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A Private’s Diary


Wilmot P. Sanford enlisted in the United States Army in his hometown of Boston, Massachusetts in 1872. He was a member of Company D, 6th Regiment, United States Infantry. Private Sanford was eventually stationed at Ft. Buford, located at the junction of the Missouri and Yellowstone Rivers in western North Dakota.

What’s so noteworthy about Private Sanford? Interestingly, he kept a diary while stationed at Ft. Buford. For a man with little education who never rose above the rank of private, keeping a diary was highly unusual for his time. The contents of this diary however, give us a wonderfully enjoyable look at the everyday life of the common soldier.

Private Sanford’s misspellings, lack of punctuation and utter lack of color in his writing only add to its interest. Throughout his daily entries, we learn of a man who perhaps unwittingly manages to make even the most mundane daily routines of frontier post life seem interesting.

Private Sanford’s diary reminds us what life was like at a remote infantry fort in the mid 1870’s. The constant daily work parties, the fatigue, with notably few methods of relaxation, were the norm. Perhaps this harsh environment partially explains his indifference about military life and his attitude of “let’s-just-get-this-over-with.”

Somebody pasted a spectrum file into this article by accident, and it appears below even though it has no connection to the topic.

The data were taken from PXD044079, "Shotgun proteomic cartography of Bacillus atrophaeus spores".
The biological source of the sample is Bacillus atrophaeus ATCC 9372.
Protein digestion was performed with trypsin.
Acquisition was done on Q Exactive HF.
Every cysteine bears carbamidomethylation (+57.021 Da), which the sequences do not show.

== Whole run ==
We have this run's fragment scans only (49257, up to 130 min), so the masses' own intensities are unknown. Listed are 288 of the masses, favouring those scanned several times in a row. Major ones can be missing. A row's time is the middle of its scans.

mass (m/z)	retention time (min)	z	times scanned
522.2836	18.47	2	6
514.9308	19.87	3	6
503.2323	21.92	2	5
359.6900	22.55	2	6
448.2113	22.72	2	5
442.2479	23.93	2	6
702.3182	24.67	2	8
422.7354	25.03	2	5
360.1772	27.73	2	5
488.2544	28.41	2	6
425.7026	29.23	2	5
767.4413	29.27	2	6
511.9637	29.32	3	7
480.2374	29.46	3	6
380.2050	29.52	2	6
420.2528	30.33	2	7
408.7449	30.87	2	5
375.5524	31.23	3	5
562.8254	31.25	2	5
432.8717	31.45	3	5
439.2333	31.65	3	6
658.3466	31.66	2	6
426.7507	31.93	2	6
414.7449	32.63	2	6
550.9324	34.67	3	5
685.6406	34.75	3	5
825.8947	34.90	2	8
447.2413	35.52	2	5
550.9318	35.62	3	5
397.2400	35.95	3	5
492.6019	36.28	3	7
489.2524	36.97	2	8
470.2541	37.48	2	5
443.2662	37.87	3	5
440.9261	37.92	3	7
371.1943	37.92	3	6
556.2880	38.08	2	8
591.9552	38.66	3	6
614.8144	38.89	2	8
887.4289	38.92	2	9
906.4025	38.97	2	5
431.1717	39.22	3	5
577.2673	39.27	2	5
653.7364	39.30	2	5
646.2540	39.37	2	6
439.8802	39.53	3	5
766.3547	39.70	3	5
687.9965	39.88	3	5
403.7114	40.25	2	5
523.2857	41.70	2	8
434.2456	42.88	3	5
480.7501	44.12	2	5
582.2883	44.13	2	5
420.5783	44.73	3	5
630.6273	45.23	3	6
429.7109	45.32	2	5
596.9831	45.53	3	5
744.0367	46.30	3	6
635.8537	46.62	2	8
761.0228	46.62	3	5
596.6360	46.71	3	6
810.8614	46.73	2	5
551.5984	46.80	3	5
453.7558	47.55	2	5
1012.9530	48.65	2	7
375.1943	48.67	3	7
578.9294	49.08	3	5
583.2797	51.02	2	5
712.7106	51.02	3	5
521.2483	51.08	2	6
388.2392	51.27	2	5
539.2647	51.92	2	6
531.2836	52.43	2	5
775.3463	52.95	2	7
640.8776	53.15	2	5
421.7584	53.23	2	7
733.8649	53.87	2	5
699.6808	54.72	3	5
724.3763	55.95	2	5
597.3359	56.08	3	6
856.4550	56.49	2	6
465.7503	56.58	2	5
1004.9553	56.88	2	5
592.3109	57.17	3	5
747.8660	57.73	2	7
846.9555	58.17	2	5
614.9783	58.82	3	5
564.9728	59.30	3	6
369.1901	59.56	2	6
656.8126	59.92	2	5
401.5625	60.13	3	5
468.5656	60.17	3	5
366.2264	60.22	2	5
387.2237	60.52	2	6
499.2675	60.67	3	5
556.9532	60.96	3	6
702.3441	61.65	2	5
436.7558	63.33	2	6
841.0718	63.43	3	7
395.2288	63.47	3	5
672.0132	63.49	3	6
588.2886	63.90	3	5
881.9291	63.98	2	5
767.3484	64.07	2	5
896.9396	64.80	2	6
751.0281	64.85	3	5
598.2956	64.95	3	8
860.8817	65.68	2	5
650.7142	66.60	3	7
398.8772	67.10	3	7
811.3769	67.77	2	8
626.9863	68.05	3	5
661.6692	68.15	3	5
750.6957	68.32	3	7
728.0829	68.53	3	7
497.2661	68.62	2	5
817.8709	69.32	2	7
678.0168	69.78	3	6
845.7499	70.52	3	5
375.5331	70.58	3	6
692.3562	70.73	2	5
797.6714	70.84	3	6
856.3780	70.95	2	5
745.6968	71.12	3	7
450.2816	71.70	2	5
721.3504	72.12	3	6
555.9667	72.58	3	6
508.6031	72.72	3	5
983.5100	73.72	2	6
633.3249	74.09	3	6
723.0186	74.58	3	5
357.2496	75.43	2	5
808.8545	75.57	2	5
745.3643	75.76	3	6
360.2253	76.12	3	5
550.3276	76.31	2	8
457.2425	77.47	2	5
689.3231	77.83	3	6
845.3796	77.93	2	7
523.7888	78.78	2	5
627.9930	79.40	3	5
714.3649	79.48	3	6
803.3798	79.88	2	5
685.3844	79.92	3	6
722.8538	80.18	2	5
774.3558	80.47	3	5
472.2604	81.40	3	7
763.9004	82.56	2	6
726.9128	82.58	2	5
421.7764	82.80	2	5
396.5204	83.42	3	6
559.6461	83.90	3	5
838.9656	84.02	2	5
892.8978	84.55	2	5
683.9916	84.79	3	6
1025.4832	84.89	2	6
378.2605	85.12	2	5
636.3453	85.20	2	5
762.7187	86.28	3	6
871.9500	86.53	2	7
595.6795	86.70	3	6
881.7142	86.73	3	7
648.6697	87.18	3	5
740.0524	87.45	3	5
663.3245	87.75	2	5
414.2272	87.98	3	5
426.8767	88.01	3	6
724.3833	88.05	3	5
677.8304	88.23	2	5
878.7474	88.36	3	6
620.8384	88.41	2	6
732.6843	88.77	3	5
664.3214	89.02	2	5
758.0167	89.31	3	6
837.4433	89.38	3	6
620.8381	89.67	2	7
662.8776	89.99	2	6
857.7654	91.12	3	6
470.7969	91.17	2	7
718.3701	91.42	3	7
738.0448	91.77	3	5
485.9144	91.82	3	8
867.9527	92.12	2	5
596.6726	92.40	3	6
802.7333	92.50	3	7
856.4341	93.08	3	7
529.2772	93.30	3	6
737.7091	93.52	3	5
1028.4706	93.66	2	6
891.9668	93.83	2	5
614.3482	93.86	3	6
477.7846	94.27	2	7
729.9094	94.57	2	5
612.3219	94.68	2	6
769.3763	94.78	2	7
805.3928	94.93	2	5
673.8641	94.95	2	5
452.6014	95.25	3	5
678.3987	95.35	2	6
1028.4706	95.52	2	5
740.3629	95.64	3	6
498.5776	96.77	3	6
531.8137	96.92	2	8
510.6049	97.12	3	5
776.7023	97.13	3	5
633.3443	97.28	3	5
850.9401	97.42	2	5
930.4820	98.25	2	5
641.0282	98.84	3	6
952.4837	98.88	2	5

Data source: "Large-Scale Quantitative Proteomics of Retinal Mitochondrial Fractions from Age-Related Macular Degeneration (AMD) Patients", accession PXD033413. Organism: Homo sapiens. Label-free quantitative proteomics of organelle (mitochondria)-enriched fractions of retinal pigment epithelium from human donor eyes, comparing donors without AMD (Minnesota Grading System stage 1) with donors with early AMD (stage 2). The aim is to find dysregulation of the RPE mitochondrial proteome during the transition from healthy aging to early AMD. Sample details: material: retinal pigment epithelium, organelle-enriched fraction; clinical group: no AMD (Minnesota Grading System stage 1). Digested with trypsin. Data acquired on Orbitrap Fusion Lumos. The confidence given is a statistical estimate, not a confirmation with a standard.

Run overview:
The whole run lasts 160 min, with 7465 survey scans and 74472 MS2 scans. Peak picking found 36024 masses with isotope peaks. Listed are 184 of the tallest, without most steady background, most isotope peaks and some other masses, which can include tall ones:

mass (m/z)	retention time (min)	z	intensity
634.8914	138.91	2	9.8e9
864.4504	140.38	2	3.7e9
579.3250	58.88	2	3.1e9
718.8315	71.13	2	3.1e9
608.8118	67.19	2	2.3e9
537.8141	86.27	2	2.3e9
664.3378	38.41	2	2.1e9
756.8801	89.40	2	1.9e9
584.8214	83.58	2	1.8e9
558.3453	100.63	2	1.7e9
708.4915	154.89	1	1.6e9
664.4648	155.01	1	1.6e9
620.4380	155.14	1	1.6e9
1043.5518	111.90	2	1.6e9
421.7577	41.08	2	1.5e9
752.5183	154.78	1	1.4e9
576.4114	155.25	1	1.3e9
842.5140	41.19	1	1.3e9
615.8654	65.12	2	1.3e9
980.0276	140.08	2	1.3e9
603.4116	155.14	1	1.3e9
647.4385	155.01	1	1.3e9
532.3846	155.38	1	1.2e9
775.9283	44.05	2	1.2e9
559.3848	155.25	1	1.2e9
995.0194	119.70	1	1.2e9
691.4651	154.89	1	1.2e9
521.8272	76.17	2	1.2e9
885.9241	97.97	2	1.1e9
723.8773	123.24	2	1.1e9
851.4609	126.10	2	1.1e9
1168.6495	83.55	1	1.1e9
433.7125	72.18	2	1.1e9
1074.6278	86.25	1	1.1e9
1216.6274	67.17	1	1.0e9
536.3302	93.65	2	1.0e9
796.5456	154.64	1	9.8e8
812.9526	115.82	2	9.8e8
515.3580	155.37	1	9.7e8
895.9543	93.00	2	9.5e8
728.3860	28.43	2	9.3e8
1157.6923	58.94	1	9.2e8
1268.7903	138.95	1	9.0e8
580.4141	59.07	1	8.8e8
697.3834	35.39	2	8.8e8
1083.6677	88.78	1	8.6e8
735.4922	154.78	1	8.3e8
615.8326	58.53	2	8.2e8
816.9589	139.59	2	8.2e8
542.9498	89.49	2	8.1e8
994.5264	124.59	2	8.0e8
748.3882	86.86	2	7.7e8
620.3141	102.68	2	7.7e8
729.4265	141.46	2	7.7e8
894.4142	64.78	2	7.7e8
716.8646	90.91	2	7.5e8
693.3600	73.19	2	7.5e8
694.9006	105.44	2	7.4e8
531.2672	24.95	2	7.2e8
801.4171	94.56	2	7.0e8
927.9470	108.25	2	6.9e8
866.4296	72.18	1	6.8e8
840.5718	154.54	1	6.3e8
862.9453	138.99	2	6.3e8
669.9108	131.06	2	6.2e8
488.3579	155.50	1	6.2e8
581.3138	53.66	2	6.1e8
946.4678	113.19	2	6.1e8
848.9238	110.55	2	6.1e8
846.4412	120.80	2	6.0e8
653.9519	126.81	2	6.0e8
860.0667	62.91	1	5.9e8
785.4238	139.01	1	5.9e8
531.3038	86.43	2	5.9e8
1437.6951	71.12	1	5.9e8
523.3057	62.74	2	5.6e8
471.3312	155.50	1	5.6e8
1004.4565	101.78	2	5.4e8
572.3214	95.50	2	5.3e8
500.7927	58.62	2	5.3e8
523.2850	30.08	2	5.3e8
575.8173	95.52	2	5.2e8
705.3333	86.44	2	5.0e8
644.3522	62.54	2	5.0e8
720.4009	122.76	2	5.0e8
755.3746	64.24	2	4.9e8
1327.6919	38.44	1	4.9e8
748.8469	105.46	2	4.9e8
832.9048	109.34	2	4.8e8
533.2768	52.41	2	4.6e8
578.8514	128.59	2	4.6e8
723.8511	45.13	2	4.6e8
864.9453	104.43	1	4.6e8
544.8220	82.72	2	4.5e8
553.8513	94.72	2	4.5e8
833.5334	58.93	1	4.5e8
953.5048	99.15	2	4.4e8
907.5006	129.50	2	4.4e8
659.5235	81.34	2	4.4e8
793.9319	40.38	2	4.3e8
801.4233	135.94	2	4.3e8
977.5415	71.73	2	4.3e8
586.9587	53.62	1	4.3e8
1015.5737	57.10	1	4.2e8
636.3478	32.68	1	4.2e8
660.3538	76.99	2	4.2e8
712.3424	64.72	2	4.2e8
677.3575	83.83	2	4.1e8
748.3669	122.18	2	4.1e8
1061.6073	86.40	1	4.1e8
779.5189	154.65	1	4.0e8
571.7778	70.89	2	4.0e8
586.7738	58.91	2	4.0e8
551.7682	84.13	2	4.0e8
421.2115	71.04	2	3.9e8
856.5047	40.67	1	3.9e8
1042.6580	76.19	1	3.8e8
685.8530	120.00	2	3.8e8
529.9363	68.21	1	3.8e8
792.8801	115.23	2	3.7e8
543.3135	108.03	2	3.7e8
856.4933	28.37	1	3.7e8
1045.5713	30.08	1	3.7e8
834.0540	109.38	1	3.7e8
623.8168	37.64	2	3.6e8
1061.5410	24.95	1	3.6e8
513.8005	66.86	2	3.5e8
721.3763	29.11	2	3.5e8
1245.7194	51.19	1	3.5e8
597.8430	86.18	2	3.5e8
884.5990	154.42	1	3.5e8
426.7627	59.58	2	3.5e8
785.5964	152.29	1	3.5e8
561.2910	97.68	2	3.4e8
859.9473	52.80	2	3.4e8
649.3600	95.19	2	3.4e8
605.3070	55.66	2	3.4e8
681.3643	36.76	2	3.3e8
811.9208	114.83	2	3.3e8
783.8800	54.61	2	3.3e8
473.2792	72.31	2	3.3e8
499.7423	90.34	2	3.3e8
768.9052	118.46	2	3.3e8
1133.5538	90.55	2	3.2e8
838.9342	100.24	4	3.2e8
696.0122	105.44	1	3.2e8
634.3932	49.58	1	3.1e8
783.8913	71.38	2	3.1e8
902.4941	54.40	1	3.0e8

What about military food? His entry for November 22, 1874 reads, “Stew for breakfast, backed beans for dinner, fried mush for supper.”

Military entertainment? His December 10th entry reads, “Came off sick report and on no duty, but went & helped the Lieutenant clean up his rooms from the party last night and got some cigars and whiskey.”

How about the daily routine? On February 12th, he records, “Drilled the bayonet exercise with arms. Every man on fatigue today. Ice cutting is finished.”

Sanford kept daily records of the weather. He recorded who he wrote letters to and who he received letters from. He talked about who was in jail, and how long before he would become a civilian again.

Private Sanford was discharged on April 15, 1877. While the desertion rate for the army in the 1870’s was thirty percent, he chose to serve out his time. His time in the army proved to be nothing of interest. In fact, by his own admission, it was relatively boring. After his discharge, he returned to farming.

Private Sanford gave the twenty-first century reader an insight into something otherwise quite lost; the daily life of a private soldier on the North Dakota prairie.

Private Wilmot P. Sanford’s unremarkable military career however, was faithfully recorded in his diary; a diary that began on this date, September 26, 1874.

by Dave Seifert

Source: Mattison, Ray H, Editor, “North Dakota History: Journal of the Northern Plains”, Innis, Ben, Editor, “The Fort Buford Diary of Pvt. Sanford”. Volume 33, Number 4, Fall, 1966.